Labour’s shadow health secretary has tried to brush off his highly damaging comments about Jeremy Corbyn as “banter” and “joshing around” with someone he thought was his “mate”.
The Tory supporting Guido Fawkes website published the leaked recording of a private conversation between Jonathan Ashworth and his long time friend Greig Baker – a Conservative party activist and former chairman of the Canterbury Conservative Association.
The story – described by Piers Morgan as “the scoop of the election” – has shifted the focus from Boris Johnson’s disastrous encounter with a journalist yesterday when the prime minister refused to look at a photograph of a four year boy being treated on a hospital floor, and has derailed Labour’s attempts to keep the campaign focus on the NHS.
In the private conversation with Baker, Ashworth said a Labour victory (in Thursday’s election) was not going to happen and described the situation in Labour’s heartlands as dire, blaming Corbyn and Brexit as the reasons for it.
The BBC’s assistant political editor Norman Smith described the leak of the secret recording to Guido Fawkes as “a Tory sting” and a “pretty low thing to do”.
He added: “It strikes me as pretty sleazeball country to do that to a friend, and it would seem that they are, actually, or were, I should say, good friends.”
Smith took Ashworth’s interview slot on BBC 5 Live’s Emma Barnett Show after the shadow cabinet minister was stood down following his interview on BBC 1’s Victoria Derbyshire which confronted the shadow health secretary about the leak.
‘Supposed to be mates’
Ashworth said he was “joshing around” with a friend and engaging in “banter”.
“We are supposed to be mates,” he told Derbyshire, adding, “I’m not going to go for a drink with him again.”
Derbyshire asked whether he said there was no way Labour was going to win the election and that “Boris Johnson will have to ‘eff’ it up not to win.”
“Of course I said it,” replied Ashworth. “I’m winding him up.”
Derbyshire continued: “You said: “The party effed it up when they chose Corbyn”, to which Ashworth replied: “Of course I don’t mean it,” adding, “if you leak it to Guido Fawkes of course it makes me look like a right plonker, but it’s not what I mean when I’m winding up a friend.”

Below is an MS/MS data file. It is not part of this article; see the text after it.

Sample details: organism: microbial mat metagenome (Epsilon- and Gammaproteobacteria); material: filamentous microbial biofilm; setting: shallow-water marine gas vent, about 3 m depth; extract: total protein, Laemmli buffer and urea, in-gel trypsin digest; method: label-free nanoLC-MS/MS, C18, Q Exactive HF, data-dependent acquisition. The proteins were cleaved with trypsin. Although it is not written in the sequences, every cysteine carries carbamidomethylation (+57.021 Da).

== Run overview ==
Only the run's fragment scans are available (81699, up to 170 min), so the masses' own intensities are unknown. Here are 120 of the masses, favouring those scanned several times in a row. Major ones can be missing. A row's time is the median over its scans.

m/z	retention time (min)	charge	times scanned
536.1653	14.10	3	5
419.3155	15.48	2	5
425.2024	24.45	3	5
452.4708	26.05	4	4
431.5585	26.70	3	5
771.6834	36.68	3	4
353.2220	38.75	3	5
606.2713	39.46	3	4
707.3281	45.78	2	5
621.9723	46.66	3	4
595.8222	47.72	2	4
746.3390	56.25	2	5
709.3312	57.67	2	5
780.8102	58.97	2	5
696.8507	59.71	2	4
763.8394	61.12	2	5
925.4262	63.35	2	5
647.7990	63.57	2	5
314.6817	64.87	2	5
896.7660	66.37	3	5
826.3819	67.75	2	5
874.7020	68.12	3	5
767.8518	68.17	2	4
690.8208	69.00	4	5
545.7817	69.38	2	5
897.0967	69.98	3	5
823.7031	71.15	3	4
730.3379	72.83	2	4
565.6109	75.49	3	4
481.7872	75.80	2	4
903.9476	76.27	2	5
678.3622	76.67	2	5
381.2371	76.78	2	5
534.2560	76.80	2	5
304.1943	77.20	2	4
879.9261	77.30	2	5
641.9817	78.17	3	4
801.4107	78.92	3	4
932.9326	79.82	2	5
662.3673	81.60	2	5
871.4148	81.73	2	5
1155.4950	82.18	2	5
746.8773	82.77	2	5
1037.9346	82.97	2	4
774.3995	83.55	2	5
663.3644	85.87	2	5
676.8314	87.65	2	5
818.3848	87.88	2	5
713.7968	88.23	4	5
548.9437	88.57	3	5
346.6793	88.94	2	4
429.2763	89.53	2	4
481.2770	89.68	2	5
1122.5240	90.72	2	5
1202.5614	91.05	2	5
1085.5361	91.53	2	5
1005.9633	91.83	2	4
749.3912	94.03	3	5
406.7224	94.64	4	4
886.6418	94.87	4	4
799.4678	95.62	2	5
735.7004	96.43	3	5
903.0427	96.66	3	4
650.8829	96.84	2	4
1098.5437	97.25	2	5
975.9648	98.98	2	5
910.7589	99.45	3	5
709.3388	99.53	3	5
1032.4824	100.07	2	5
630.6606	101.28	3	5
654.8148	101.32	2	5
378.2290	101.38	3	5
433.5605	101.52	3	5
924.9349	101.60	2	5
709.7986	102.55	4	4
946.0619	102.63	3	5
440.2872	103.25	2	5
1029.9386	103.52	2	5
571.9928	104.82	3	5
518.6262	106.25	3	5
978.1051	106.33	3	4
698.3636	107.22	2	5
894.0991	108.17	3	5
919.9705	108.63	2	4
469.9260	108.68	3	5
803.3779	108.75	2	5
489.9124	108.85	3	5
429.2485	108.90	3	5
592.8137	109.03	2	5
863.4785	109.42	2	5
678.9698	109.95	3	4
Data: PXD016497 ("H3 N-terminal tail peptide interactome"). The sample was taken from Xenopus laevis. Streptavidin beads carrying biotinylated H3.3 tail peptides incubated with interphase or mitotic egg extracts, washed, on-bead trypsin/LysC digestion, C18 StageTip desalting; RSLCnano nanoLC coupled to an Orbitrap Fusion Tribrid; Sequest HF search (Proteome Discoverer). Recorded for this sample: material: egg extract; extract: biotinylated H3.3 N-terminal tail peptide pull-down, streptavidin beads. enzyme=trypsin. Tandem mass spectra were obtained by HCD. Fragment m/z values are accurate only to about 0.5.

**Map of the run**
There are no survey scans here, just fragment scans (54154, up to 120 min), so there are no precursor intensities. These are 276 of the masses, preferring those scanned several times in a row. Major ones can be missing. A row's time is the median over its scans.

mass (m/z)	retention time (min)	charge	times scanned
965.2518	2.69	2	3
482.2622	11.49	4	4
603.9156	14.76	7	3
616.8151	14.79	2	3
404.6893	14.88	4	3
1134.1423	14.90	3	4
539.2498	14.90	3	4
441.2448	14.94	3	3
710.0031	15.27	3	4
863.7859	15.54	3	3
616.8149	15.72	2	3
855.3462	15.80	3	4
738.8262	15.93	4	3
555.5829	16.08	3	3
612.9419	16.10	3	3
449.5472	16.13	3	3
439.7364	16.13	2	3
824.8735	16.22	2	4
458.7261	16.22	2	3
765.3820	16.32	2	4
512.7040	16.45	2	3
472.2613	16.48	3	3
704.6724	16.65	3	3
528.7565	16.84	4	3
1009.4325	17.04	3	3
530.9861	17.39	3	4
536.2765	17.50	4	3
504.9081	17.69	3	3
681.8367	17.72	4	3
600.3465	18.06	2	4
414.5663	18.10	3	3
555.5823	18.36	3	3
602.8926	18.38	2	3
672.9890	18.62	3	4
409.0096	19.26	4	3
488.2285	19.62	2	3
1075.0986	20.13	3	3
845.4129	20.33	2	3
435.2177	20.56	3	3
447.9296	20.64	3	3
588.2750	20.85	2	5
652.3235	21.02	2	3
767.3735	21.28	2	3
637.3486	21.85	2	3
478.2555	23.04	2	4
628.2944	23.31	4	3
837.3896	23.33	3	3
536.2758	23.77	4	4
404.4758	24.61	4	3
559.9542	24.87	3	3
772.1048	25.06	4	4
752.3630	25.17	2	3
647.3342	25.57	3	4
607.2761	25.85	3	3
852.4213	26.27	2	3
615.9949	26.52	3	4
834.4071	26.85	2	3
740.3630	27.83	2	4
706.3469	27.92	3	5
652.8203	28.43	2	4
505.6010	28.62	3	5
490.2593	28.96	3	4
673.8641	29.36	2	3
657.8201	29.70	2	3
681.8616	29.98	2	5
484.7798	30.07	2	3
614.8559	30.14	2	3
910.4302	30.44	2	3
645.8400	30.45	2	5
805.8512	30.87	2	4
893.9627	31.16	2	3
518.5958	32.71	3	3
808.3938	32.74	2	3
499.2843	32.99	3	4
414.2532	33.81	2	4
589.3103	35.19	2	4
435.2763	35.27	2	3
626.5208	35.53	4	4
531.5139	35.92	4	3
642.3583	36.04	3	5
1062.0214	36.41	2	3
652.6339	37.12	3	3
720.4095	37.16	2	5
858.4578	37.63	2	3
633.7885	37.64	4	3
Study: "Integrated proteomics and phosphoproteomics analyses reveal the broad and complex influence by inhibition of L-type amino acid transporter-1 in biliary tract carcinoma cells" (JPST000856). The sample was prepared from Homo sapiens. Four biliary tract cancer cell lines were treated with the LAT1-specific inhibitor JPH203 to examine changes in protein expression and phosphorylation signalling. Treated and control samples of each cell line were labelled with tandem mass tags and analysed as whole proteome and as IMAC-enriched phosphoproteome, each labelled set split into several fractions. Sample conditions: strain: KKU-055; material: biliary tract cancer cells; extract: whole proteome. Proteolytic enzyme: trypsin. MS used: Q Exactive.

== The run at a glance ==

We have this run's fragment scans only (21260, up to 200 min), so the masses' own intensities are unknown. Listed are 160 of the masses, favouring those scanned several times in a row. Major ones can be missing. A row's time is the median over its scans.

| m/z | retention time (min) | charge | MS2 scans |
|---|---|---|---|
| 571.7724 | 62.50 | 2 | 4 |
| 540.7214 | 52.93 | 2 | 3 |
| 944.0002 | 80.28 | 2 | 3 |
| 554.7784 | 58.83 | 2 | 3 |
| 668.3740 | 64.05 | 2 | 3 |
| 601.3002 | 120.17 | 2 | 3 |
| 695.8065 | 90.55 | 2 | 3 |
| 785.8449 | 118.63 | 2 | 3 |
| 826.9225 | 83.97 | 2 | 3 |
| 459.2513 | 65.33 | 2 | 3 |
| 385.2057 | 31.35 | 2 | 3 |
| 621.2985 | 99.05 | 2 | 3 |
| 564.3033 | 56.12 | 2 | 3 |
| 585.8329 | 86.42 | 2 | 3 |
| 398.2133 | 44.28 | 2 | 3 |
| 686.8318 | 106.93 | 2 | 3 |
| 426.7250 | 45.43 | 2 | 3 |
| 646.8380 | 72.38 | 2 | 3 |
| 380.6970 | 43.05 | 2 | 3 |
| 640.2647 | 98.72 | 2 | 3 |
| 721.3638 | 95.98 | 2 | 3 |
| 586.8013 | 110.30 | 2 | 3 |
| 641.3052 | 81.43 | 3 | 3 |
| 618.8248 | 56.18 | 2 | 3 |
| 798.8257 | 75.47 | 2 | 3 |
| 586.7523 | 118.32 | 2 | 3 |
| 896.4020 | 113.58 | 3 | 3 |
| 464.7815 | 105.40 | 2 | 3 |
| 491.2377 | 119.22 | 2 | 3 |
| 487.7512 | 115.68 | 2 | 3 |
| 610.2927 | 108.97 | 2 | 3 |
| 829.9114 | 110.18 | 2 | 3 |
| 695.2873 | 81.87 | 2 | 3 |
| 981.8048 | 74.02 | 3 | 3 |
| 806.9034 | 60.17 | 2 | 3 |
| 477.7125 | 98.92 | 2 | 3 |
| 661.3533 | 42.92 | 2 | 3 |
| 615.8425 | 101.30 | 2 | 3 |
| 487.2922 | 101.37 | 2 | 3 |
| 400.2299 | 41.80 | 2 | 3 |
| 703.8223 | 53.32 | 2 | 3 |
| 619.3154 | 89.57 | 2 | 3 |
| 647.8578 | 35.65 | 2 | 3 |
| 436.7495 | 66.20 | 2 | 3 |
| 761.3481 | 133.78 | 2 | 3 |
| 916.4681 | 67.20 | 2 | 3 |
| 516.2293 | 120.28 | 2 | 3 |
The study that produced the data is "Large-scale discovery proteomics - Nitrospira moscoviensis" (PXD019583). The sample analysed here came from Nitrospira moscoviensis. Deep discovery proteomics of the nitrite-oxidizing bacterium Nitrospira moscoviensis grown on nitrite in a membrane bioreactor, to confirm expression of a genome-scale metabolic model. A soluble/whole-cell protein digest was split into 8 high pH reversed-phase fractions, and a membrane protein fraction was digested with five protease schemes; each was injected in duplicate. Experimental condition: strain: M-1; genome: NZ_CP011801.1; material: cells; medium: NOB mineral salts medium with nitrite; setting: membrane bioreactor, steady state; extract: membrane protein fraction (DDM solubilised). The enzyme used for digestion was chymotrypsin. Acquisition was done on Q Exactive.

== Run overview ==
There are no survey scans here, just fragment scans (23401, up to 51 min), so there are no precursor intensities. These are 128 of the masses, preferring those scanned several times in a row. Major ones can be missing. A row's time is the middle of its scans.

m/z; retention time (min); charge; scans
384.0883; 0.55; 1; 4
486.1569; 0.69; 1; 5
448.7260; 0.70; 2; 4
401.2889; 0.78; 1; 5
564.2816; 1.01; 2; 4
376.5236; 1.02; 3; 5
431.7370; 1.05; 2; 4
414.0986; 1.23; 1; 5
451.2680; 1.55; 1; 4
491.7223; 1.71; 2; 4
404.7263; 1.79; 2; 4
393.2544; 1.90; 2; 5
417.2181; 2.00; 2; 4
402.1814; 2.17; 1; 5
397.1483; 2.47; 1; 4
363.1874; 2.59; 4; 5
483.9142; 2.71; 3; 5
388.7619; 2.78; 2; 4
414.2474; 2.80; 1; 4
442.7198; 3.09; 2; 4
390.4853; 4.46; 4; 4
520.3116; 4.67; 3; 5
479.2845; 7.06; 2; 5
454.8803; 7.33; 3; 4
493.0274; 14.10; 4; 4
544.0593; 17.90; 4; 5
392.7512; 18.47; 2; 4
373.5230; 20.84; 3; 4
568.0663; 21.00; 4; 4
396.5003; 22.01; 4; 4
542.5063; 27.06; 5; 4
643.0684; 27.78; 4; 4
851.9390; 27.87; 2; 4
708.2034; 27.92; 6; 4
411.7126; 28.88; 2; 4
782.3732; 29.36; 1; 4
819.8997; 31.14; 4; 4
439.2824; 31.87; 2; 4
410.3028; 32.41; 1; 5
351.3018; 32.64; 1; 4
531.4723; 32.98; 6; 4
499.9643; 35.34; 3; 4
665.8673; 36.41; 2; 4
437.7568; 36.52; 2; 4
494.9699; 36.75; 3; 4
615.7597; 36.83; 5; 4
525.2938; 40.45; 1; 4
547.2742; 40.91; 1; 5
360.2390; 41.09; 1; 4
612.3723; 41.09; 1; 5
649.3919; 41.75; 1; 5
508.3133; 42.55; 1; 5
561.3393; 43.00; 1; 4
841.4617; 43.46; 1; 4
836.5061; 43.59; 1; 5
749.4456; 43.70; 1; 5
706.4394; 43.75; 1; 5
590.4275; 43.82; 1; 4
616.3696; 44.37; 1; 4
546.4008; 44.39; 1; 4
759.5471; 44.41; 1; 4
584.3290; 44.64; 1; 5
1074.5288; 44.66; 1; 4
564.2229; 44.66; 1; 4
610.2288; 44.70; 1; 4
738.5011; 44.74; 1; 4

Baker is chief exec of political intelligence agency
Smith said he didn’t know if Baker – who, according to his Twitter profile is also chief executive of a political intelligence agency – “had been put up to it” saying the recording sounded like it was made a few days ago. “But it’s pretty low, let’s be honest.”
The Mail on Sunday’s Dan Hodges tweeted: “Politics is a rough business. And it’s legitimate and right for @GuidoFawkes to publish the tape. But whoever stitched up John Ashworth is a proper reptile.”
The leak is huge succour for the Tories following yesterday’s (Monday) derailing of their campaign when Johnson’s refusal to look at a photo of a four year boy getting treatment on a hospital floor was seized upon by Labour as emblematic of how the Conservatives treat the NHS.
PM’s dead cat tactic
The PM was wounded by the encounter and later announced, out of blue, the possibility of scrapping the BBC licence fee, which was immediately denounced by Labour’s Tom Watson as a “dead cat tactic” to try and shift attention by pointing at something else.
“This is a pathetic attempt by Boris Johnson to distract from his refusal to even look at the picture of a four-year-old boy forced to sleep on a hospital floor” said Watson.
“We already know that Boris Johnson is a danger to our NHS. His comments today reveal that he will threaten the very existence of another of Britain’s great institutions, the BBC, by scrapping its funding mechanism.”
Neutralised Labour’s NHS attack
As shadow health secretary, Ashworth should be fronting Labour’s attack on the Tories’ NHS record and policy but he has been effectively neutralised by the leak which has proved far more effective than Johnson’s threat to the BBC licence fee in shifting the media’s focus.
The past 24 hours have demonstrated once again how unforeseen events can take over even the most choreographed campaign plans.
Polling stations open at 7am on Thursday (December 12) and it’s likely most strategists will not be able to fully relax until they close at 10pm.